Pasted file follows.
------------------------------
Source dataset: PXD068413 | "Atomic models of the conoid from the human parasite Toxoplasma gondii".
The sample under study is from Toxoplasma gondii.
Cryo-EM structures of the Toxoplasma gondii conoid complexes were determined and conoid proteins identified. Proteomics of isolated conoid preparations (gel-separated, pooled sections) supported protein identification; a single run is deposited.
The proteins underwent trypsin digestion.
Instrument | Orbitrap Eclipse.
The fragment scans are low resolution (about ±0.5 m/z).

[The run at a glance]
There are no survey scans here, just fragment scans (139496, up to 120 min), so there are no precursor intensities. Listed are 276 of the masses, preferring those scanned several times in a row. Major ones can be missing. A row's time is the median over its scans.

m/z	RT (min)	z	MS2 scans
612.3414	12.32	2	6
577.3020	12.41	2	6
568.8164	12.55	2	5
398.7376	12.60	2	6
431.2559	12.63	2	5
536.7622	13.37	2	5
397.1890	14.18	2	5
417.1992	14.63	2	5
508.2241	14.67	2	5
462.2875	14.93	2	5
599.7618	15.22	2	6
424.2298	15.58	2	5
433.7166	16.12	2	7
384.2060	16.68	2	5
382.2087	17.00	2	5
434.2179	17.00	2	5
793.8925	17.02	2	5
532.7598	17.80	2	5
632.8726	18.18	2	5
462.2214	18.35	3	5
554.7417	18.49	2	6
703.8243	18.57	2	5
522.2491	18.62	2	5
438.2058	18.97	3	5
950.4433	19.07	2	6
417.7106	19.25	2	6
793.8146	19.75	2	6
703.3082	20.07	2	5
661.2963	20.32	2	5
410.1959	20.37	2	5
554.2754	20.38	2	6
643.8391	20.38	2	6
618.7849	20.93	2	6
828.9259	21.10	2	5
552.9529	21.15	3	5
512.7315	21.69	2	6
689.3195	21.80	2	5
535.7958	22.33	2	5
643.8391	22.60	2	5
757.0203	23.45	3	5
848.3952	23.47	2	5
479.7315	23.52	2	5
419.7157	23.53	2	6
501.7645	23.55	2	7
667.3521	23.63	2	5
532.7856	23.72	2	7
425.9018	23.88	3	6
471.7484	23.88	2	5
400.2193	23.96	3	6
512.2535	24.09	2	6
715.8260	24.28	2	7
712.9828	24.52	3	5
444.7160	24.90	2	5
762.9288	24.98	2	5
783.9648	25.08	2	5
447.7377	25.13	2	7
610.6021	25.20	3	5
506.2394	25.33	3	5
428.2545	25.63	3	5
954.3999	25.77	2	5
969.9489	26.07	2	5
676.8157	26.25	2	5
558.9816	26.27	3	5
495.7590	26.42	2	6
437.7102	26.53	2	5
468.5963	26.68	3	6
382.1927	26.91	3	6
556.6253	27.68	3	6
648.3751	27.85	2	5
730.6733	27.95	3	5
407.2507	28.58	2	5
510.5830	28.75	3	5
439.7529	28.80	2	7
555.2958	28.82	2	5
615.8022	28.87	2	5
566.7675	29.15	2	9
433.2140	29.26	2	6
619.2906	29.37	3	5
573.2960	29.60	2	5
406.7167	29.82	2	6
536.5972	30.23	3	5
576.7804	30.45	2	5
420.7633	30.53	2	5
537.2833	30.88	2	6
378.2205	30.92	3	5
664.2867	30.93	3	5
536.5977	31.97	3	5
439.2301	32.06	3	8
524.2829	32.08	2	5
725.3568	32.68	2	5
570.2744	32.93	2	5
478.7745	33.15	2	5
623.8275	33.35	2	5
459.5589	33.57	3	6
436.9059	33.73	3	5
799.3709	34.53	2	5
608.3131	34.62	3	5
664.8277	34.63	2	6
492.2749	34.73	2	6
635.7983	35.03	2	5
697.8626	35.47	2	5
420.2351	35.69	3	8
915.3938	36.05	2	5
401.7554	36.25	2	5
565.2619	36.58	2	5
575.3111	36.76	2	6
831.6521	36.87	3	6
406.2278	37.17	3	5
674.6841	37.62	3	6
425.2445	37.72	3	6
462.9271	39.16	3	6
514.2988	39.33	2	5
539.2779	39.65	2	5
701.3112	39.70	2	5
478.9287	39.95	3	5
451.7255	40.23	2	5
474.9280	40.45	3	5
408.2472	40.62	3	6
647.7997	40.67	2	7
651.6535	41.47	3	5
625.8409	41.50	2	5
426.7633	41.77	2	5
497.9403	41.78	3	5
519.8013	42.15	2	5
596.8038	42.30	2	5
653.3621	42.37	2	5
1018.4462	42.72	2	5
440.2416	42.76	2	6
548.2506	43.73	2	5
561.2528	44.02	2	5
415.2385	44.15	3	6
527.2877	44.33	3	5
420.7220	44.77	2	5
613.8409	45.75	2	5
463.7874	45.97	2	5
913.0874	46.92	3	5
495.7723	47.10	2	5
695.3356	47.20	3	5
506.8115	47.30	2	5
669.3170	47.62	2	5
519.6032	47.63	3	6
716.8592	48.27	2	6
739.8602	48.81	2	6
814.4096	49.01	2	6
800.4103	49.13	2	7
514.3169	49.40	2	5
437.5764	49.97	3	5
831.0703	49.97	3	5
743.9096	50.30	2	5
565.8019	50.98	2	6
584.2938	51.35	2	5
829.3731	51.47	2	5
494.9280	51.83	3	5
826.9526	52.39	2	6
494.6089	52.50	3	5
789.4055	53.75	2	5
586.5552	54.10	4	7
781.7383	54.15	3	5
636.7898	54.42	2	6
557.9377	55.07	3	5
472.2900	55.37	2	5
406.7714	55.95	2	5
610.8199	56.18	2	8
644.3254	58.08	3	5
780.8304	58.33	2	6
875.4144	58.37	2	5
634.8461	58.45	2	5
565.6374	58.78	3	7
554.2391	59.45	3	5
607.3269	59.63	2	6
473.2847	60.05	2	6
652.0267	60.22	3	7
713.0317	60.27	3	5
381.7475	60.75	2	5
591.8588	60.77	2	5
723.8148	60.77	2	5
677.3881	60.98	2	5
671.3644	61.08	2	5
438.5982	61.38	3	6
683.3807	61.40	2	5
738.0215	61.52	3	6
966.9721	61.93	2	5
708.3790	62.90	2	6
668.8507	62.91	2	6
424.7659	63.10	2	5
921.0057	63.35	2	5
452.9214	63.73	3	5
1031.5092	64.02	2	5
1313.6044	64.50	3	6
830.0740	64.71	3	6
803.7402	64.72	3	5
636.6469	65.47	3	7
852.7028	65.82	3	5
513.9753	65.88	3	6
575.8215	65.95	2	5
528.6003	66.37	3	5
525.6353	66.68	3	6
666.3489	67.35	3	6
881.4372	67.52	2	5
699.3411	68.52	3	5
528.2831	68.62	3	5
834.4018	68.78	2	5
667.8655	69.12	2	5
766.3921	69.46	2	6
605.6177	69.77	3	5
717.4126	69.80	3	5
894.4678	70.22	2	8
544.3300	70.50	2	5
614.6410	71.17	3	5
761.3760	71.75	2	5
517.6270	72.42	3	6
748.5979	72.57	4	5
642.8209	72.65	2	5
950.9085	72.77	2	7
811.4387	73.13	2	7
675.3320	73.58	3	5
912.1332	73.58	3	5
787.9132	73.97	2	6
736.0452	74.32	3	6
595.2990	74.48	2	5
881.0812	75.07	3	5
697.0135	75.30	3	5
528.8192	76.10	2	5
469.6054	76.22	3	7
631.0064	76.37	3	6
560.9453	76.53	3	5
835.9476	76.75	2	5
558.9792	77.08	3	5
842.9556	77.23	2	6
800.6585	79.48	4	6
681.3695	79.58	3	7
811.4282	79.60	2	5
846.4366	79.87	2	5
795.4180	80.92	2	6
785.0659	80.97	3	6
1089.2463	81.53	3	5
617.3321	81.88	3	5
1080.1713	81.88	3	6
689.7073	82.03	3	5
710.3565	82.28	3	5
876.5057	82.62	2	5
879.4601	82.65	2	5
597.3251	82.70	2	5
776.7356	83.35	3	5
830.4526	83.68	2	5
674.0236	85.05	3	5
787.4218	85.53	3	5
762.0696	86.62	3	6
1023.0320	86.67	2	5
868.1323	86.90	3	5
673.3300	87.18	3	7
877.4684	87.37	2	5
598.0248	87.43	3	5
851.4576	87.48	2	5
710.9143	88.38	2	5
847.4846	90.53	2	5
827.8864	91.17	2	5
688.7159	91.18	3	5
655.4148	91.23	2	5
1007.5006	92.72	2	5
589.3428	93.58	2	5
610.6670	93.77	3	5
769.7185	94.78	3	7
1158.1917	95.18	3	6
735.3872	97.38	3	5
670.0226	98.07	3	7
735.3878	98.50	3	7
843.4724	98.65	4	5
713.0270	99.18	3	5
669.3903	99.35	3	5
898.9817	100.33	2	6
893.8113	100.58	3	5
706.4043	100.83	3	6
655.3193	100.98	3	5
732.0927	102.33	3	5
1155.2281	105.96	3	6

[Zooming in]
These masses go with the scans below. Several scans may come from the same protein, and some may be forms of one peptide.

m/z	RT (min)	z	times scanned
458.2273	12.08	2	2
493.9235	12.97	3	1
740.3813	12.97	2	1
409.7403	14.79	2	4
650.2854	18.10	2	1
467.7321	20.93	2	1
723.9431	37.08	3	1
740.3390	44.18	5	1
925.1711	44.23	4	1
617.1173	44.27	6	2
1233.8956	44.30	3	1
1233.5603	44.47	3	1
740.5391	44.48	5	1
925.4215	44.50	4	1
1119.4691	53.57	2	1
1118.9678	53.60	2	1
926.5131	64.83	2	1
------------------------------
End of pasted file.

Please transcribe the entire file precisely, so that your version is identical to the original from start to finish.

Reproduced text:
Source dataset: PXD068413 | "Atomic models of the conoid from the human parasite Toxoplasma gondii".
The sample under study is from Toxoplasma gondii.
Cryo-EM structures of the Toxoplasma gondii conoid complexes were determined and conoid proteins identified. Proteomics of isolated conoid preparations (gel-separated, pooled sections) supported protein identification; a single run is deposited.
The proteins underwent trypsin digestion.
Instrument | Orbitrap Eclipse.
The fragment scans are low resolution (about ±0.5 m/z).

[The run at a glance]
There are no survey scans here, just fragment scans (139496, up to 120 min), so there are no precursor intensities. Listed are 276 of the masses, preferring those scanned several times in a row. Major ones can be missing. A row's time is the median over its scans.

m/z	RT (min)	z	MS2 scans
612.3414	12.32	2	6
577.3020	12.41	2	6
568.8164	12.55	2	5
398.7376	12.60	2	6
431.2559	12.63	2	5
536.7622	13.37	2	5
397.1890	14.18	2	5
417.1992	14.63	2	5
508.2241	14.67	2	5
462.2875	14.93	2	5
599.7618	15.22	2	6
424.2298	15.58	2	5
433.7166	16.12	2	7
384.2060	16.68	2	5
382.2087	17.00	2	5
434.2179	17.00	2	5
793.8925	17.02	2	5
532.7598	17.80	2	5
632.8726	18.18	2	5
462.2214	18.35	3	5
554.7417	18.49	2	6
703.8243	18.57	2	5
522.2491	18.62	2	5
438.2058	18.97	3	5
950.4433	19.07	2	6
417.7106	19.25	2	6
793.8146	19.75	2	6
703.3082	20.07	2	5
661.2963	20.32	2	5
410.1959	20.37	2	5
554.2754	20.38	2	6
643.8391	20.38	2	6
618.7849	20.93	2	6
828.9259	21.10	2	5
552.9529	21.15	3	5
512.7315	21.69	2	6
689.3195	21.80	2	5
535.7958	22.33	2	5
643.8391	22.60	2	5
757.0203	23.45	3	5
848.3952	23.47	2	5
479.7315	23.52	2	5
419.7157	23.53	2	6
501.7645	23.55	2	7
667.3521	23.63	2	5
532.7856	23.72	2	7
425.9018	23.88	3	6
471.7484	23.88	2	5
400.2193	23.96	3	6
512.2535	24.09	2	6
715.8260	24.28	2	7
712.9828	24.52	3	5
444.7160	24.90	2	5
762.9288	24.98	2	5
783.9648	25.08	2	5
447.7377	25.13	2	7
610.6021	25.20	3	5
506.2394	25.33	3	5
428.2545	25.63	3	5
954.3999	25.77	2	5
969.9489	26.07	2	5
676.8157	26.25	2	5
558.9816	26.27	3	5
495.7590	26.42	2	6
437.7102	26.53	2	5
468.5963	26.68	3	6
382.1927	26.91	3	6
556.6253	27.68	3	6
648.3751	27.85	2	5
730.6733	27.95	3	5
407.2507	28.58	2	5
510.5830	28.75	3	5
439.7529	28.80	2	7
555.2958	28.82	2	5
615.8022	28.87	2	5
566.7675	29.15	2	9
433.2140	29.26	2	6
619.2906	29.37	3	5
573.2960	29.60	2	5
406.7167	29.82	2	6
536.5972	30.23	3	5
576.7804	30.45	2	5
420.7633	30.53	2	5
537.2833	30.88	2	6
378.2205	30.92	3	5
664.2867	30.93	3	5
536.5977	31.97	3	5
439.2301	32.06	3	8
524.2829	32.08	2	5
725.3568	32.68	2	5
570.2744	32.93	2	5
478.7745	33.15	2	5
623.8275	33.35	2	5
459.5589	33.57	3	6
436.9059	33.73	3	5
799.3709	34.53	2	5
608.3131	34.62	3	5
664.8277	34.63	2	6
492.2749	34.73	2	6
635.7983	35.03	2	5
697.8626	35.47	2	5
420.2351	35.69	3	8
915.3938	36.05	2	5
401.7554	36.25	2	5
565.2619	36.58	2	5
575.3111	36.76	2	6
831.6521	36.87	3	6
406.2278	37.17	3	5
674.6841	37.62	3	6
425.2445	37.72	3	6
462.9271	39.16	3	6
514.2988	39.33	2	5
539.2779	39.65	2	5
701.3112	39.70	2	5
478.9287	39.95	3	5
451.7255	40.23	2	5
474.9280	40.45	3	5
408.2472	40.62	3	6
647.7997	40.67	2	7
651.6535	41.47	3	5
625.8409	41.50	2	5
426.7633	41.77	2	5
497.9403	41.78	3	5
519.8013	42.15	2	5
596.8038	42.30	2	5
653.3621	42.37	2	5
1018.4462	42.72	2	5
440.2416	42.76	2	6
548.2506	43.73	2	5
561.2528	44.02	2	5
415.2385	44.15	3	6
527.2877	44.33	3	5
420.7220	44.77	2	5
613.8409	45.75	2	5
463.7874	45.97	2	5
913.0874	46.92	3	5
495.7723	47.10	2	5
695.3356	47.20	3	5
506.8115	47.30	2	5
669.3170	47.62	2	5
519.6032	47.63	3	6
716.8592	48.27	2	6
739.8602	48.81	2	6
814.4096	49.01	2	6
800.4103	49.13	2	7
514.3169	49.40	2	5
437.5764	49.97	3	5
831.0703	49.97	3	5
743.9096	50.30	2	5
565.8019	50.98	2	6
584.2938	51.35	2	5
829.3731	51.47	2	5
494.9280	51.83	3	5
826.9526	52.39	2	6
494.6089	52.50	3	5
789.4055	53.75	2	5
586.5552	54.10	4	7
781.7383	54.15	3	5
636.7898	54.42	2	6
557.9377	55.07	3	5
472.2900	55.37	2	5
406.7714	55.95	2	5
610.8199	56.18	2	8
644.3254	58.08	3	5
780.8304	58.33	2	6
875.4144	58.37	2	5
634.8461	58.45	2	5
565.6374	58.78	3	7
554.2391	59.45	3	5
607.3269	59.63	2	6
473.2847	60.05	2	6
652.0267	60.22	3	7
713.0317	60.27	3	5
381.7475	60.75	2	5
591.8588	60.77	2	5
723.8148	60.77	2	5
677.3881	60.98	2	5
671.3644	61.08	2	5
438.5982	61.38	3	6
683.3807	61.40	2	5
738.0215	61.52	3	6
966.9721	61.93	2	5
708.3790	62.90	2	6
668.8507	62.91	2	6
424.7659	63.10	2	5
921.0057	63.35	2	5
452.9214	63.73	3	5
1031.5092	64.02	2	5
1313.6044	64.50	3	6
830.0740	64.71	3	6
803.7402	64.72	3	5
636.6469	65.47	3	7
852.7028	65.82	3	5
513.9753	65.88	3	6
575.8215	65.95	2	5
528.6003	66.37	3	5
525.6353	66.68	3	6
666.3489	67.35	3	6
881.4372	67.52	2	5
699.3411	68.52	3	5
528.2831	68.62	3	5
834.4018	68.78	2	5
667.8655	69.12	2	5
766.3921	69.46	2	6
605.6177	69.77	3	5
717.4126	69.80	3	5
894.4678	70.22	2	8
544.3300	70.50	2	5
614.6410	71.17	3	5
761.3760	71.75	2	5
517.6270	72.42	3	6
748.5979	72.57	4	5
642.8209	72.65	2	5
950.9085	72.77	2	7
811.4387	73.13	2	7
675.3320	73.58	3	5
912.1332	73.58	3	5
787.9132	73.97	2	6
736.0452	74.32	3	6
595.2990	74.48	2	5
881.0812	75.07	3	5
697.0135	75.30	3	5
528.8192	76.10	2	5
469.6054	76.22	3	7
631.0064	76.37	3	6
560.9453	76.53	3	5
835.9476	76.75	2	5
558.9792	77.08	3	5
842.9556	77.23	2	6
800.6585	79.48	4	6
681.3695	79.58	3	7
811.4282	79.60	2	5
846.4366	79.87	2	5
795.4180	80.92	2	6
785.0659	80.97	3	6
1089.2463	81.53	3	5
617.3321	81.88	3	5
1080.1713	81.88	3	6
689.7073	82.03	3	5
710.3565	82.28	3	5
876.5057	82.62	2	5
879.4601	82.65	2	5
597.3251	82.70	2	5
776.7356	83.35	3	5
830.4526	83.68	2	5
674.0236	85.05	3	5
787.4218	85.53	3	5
762.0696	86.62	3	6
1023.0320	86.67	2	5
868.1323	86.90	3	5
673.3300	87.18	3	7
877.4684	87.37	2	5
598.0248	87.43	3	5
851.4576	87.48	2	5
710.9143	88.38	2	5
847.4846	90.53	2	5
827.8864	91.17	2	5
688.7159	91.18	3	5
655.4148	91.23	2	5
1007.5006	92.72	2	5
589.3428	93.58	2	5
610.6670	93.77	3	5
769.7185	94.78	3	7
1158.1917	95.18	3	6
735.3872	97.38	3	5
670.0226	98.07	3	7
735.3878	98.50	3	7
843.4724	98.65	4	5
713.0270	99.18	3	5
669.3903	99.35	3	5
898.9817	100.33	2	6
893.8113	100.58	3	5
706.4043	100.83	3	6
655.3193	100.98	3	5
732.0927	102.33	3	5
1155.2281	105.96	3	6

[Zooming in]
These masses go with the scans below. Several scans may come from the same protein, and some may be forms of one peptide.

m/z	RT (min)	z	times scanned
458.2273	12.08	2	2
493.9235	12.97	3	1
740.3813	12.97	2	1
409.7403	14.79	2	4
650.2854	18.10	2	1
467.7321	20.93	2	1
723.9431	37.08	3	1
740.3390	44.18	5	1
925.1711	44.23	4	1
617.1173	44.27	6	2
1233.8956	44.30	3	1
1233.5603	44.47	3	1
740.5391	44.48	5	1
925.4215	44.50	4	1
1119.4691	53.57	2	1
1118.9678	53.60	2	1
926.5131	64.83	2	1